While the holidays are a good time to have “The Conversation,” it is also a good time to discuss more immediate care needs. When the family is together, it’s the easiest time to sit down over a cup of coffee and talk about how best to provide for aging parents or other loved ones. Are they able to manage activities of daily living (ADLs) like showering and dressing or preparing a meal? Do they remember to take their medications? Can they drive to appointments and out for shopping, or do they need transportation? The person who needs the care might also begin this conversation, making his or her needs known to the family and asking their assistance in finding solutions.

These conversations can take a cue from the end of life talks outlined above. What kind of care does the loved one need and want? What kind of care don’t they want? Where do they want to receive the care? What kind of caregiver would be the best fit? The goal is that the family coordinates to ensure that this person has the best and most independent quality of life possible, receiving the care that can help him or her achieve that.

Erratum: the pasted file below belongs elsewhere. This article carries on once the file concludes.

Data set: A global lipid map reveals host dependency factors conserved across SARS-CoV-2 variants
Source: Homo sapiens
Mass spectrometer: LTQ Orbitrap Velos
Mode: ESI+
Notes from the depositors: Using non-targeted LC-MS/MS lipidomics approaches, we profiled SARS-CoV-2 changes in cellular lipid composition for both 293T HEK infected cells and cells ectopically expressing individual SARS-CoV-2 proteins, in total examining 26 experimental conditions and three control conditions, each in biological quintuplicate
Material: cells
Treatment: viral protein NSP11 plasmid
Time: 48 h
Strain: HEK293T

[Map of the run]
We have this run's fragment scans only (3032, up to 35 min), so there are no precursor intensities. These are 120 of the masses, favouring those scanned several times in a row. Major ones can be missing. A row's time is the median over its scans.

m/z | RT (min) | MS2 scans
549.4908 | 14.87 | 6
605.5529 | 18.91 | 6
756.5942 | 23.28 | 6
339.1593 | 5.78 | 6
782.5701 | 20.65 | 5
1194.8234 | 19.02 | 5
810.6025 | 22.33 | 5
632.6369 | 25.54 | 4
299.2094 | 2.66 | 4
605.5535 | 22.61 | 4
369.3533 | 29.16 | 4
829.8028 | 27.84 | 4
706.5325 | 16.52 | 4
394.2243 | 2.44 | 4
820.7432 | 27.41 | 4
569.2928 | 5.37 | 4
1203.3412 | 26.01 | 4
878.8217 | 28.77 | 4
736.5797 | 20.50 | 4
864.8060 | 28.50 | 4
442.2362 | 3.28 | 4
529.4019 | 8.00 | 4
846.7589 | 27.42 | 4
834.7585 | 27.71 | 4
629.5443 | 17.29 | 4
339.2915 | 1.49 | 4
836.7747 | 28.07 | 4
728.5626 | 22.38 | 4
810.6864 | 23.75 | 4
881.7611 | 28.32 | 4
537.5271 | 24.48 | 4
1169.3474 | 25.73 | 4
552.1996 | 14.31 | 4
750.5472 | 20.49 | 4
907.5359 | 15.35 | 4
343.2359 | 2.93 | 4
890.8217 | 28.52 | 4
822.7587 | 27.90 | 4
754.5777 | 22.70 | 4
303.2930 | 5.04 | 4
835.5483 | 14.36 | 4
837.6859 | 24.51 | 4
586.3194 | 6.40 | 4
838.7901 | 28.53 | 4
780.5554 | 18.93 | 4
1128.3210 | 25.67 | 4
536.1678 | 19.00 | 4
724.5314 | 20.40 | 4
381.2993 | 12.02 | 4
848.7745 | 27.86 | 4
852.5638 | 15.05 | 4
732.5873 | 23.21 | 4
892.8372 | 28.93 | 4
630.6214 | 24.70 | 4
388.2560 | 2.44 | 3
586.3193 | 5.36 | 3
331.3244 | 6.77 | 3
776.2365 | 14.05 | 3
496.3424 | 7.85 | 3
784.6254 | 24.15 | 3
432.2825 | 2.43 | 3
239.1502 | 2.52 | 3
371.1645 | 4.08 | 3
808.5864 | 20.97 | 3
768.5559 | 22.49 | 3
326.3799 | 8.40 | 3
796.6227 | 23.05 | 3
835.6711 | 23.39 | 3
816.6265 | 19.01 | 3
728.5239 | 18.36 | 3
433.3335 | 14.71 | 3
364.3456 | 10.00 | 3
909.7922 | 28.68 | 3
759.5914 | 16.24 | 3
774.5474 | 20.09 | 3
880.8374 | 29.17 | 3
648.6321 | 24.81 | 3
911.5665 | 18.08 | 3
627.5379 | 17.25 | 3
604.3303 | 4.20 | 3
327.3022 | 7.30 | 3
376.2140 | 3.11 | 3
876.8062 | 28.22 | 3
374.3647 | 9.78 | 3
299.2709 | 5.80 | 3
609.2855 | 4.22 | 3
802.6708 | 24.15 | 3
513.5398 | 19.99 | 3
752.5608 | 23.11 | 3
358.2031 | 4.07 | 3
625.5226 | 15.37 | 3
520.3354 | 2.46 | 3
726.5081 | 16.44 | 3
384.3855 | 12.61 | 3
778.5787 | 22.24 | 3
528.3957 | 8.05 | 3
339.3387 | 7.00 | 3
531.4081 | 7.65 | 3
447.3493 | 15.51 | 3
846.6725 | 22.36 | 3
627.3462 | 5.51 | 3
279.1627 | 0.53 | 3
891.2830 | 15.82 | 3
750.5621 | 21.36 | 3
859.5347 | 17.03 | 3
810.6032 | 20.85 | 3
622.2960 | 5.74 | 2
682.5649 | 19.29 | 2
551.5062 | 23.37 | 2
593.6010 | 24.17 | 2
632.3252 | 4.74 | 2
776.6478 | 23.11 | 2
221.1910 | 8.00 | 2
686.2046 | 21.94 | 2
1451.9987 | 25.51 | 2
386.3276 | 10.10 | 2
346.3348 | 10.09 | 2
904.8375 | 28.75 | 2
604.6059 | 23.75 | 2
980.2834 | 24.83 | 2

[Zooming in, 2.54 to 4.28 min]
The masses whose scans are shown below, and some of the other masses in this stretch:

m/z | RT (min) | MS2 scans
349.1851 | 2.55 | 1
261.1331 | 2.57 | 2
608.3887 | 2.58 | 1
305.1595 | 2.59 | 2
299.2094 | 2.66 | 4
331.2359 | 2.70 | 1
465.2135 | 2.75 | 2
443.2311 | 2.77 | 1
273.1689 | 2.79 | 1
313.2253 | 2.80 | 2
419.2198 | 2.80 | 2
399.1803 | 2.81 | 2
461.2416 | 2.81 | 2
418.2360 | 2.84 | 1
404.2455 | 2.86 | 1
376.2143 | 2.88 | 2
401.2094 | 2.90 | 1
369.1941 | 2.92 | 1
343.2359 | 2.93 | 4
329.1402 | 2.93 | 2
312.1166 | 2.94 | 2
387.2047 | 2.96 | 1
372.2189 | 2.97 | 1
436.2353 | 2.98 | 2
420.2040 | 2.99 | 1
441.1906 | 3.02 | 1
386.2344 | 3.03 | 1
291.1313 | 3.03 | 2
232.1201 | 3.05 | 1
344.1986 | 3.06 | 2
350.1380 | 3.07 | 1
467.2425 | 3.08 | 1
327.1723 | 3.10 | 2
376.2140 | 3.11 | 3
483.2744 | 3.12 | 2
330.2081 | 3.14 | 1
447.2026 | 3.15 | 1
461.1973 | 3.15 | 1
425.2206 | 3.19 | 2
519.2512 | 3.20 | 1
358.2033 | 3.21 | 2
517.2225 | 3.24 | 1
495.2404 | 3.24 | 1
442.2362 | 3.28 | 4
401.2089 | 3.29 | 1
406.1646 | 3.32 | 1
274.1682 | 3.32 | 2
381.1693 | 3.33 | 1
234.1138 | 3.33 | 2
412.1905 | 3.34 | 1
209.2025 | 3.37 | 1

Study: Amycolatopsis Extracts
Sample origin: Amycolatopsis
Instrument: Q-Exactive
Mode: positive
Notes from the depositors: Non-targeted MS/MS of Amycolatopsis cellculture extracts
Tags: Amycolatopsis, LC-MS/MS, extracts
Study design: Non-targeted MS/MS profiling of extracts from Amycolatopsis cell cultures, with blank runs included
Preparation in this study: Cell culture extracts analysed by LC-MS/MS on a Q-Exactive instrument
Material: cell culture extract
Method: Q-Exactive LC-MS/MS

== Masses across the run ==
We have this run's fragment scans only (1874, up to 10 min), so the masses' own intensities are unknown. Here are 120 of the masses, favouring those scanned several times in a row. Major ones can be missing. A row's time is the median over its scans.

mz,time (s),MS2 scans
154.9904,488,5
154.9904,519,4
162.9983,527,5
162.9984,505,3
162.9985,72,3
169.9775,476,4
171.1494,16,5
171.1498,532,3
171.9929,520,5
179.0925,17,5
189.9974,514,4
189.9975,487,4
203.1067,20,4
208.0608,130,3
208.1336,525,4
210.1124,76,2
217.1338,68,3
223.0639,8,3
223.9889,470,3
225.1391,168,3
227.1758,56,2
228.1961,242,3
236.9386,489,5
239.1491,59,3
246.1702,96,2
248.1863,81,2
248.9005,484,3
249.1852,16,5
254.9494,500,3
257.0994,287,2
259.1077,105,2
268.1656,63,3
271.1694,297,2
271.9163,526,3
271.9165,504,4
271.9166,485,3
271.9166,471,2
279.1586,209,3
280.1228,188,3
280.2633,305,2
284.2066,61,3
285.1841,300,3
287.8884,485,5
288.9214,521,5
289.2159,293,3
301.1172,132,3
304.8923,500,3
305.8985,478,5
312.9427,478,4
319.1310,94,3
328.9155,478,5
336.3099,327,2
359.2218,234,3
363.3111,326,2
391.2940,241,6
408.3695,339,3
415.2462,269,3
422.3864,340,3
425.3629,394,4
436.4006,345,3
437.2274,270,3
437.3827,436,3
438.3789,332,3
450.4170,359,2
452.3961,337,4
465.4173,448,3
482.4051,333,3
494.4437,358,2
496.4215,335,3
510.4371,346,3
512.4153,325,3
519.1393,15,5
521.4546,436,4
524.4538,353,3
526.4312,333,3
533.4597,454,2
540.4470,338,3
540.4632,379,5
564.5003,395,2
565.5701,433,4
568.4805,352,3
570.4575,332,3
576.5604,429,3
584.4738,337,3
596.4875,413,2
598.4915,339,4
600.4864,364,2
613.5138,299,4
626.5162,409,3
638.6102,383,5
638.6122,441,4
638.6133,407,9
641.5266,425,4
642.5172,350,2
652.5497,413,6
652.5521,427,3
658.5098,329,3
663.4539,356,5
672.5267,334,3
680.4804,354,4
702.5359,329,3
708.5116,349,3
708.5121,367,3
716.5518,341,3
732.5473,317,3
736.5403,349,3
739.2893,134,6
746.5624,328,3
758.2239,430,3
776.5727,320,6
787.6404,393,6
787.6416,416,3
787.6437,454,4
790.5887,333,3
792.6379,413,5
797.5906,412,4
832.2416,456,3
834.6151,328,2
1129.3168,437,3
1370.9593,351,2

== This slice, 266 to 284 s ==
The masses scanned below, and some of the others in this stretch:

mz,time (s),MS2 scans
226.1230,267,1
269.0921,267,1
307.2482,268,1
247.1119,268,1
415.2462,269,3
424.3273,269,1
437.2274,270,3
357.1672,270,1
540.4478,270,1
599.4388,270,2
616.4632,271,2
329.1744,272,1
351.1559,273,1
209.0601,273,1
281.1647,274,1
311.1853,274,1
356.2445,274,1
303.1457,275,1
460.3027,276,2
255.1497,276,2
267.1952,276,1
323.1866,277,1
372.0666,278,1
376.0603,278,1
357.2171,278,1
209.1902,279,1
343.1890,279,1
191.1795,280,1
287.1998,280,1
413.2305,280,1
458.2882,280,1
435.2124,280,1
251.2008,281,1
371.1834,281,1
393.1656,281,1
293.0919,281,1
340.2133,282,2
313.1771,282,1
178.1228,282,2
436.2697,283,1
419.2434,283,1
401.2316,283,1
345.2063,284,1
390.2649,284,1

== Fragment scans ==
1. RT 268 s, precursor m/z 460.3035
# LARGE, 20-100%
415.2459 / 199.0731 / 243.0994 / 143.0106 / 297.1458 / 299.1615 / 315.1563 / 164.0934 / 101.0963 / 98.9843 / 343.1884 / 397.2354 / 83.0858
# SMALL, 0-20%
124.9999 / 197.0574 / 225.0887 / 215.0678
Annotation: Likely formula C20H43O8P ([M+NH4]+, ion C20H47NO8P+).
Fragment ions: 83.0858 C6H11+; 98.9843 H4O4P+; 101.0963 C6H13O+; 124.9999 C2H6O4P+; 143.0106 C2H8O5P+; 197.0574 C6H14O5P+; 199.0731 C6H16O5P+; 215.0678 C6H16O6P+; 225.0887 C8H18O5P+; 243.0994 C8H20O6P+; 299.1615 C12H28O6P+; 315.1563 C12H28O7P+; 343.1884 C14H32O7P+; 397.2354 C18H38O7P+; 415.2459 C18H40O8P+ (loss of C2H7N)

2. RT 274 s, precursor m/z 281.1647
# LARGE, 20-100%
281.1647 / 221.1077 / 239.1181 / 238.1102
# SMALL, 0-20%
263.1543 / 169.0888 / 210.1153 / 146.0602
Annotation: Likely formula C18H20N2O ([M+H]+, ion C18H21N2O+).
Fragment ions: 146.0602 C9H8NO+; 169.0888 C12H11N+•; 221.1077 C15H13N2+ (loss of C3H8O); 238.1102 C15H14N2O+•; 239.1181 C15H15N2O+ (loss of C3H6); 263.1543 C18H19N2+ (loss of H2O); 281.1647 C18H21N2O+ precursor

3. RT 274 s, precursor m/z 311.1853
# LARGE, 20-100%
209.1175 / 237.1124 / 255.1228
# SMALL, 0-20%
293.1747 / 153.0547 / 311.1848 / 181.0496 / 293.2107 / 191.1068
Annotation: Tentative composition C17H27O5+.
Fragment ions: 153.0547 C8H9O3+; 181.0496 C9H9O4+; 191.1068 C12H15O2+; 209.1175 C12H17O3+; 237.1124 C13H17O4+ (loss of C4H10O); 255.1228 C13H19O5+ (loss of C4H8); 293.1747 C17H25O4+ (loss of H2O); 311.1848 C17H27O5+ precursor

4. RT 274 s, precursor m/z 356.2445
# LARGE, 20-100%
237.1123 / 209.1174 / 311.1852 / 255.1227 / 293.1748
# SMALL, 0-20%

SYNERGY HomeCare of Boston is prepared to meet with you at any time, to listen to your concerns and help you think through the possibilities. Our non-medical homecare services, whether provided in the client’s home or in a facility, enable the client to stay as active as possible. While helping with ADLs, offering companionship, and providing transportation and light housekeeping, our caregivers keep the client safe and engaged. This is the greatest gift you could give to your loved one!

Shannon Sakellariou
Shannon Sakellariou

Shannon has devoted her life to service, teaching for almost 20 years and serving as a missionary educator in Albania for four years. Her work with SYNERGY HomeCare of Greater Boston will continue that service, as she works with families and clients to meet their individual home care needs. Her motivation is the joy she finds in building relationships and finding solutions for each person's unique situation.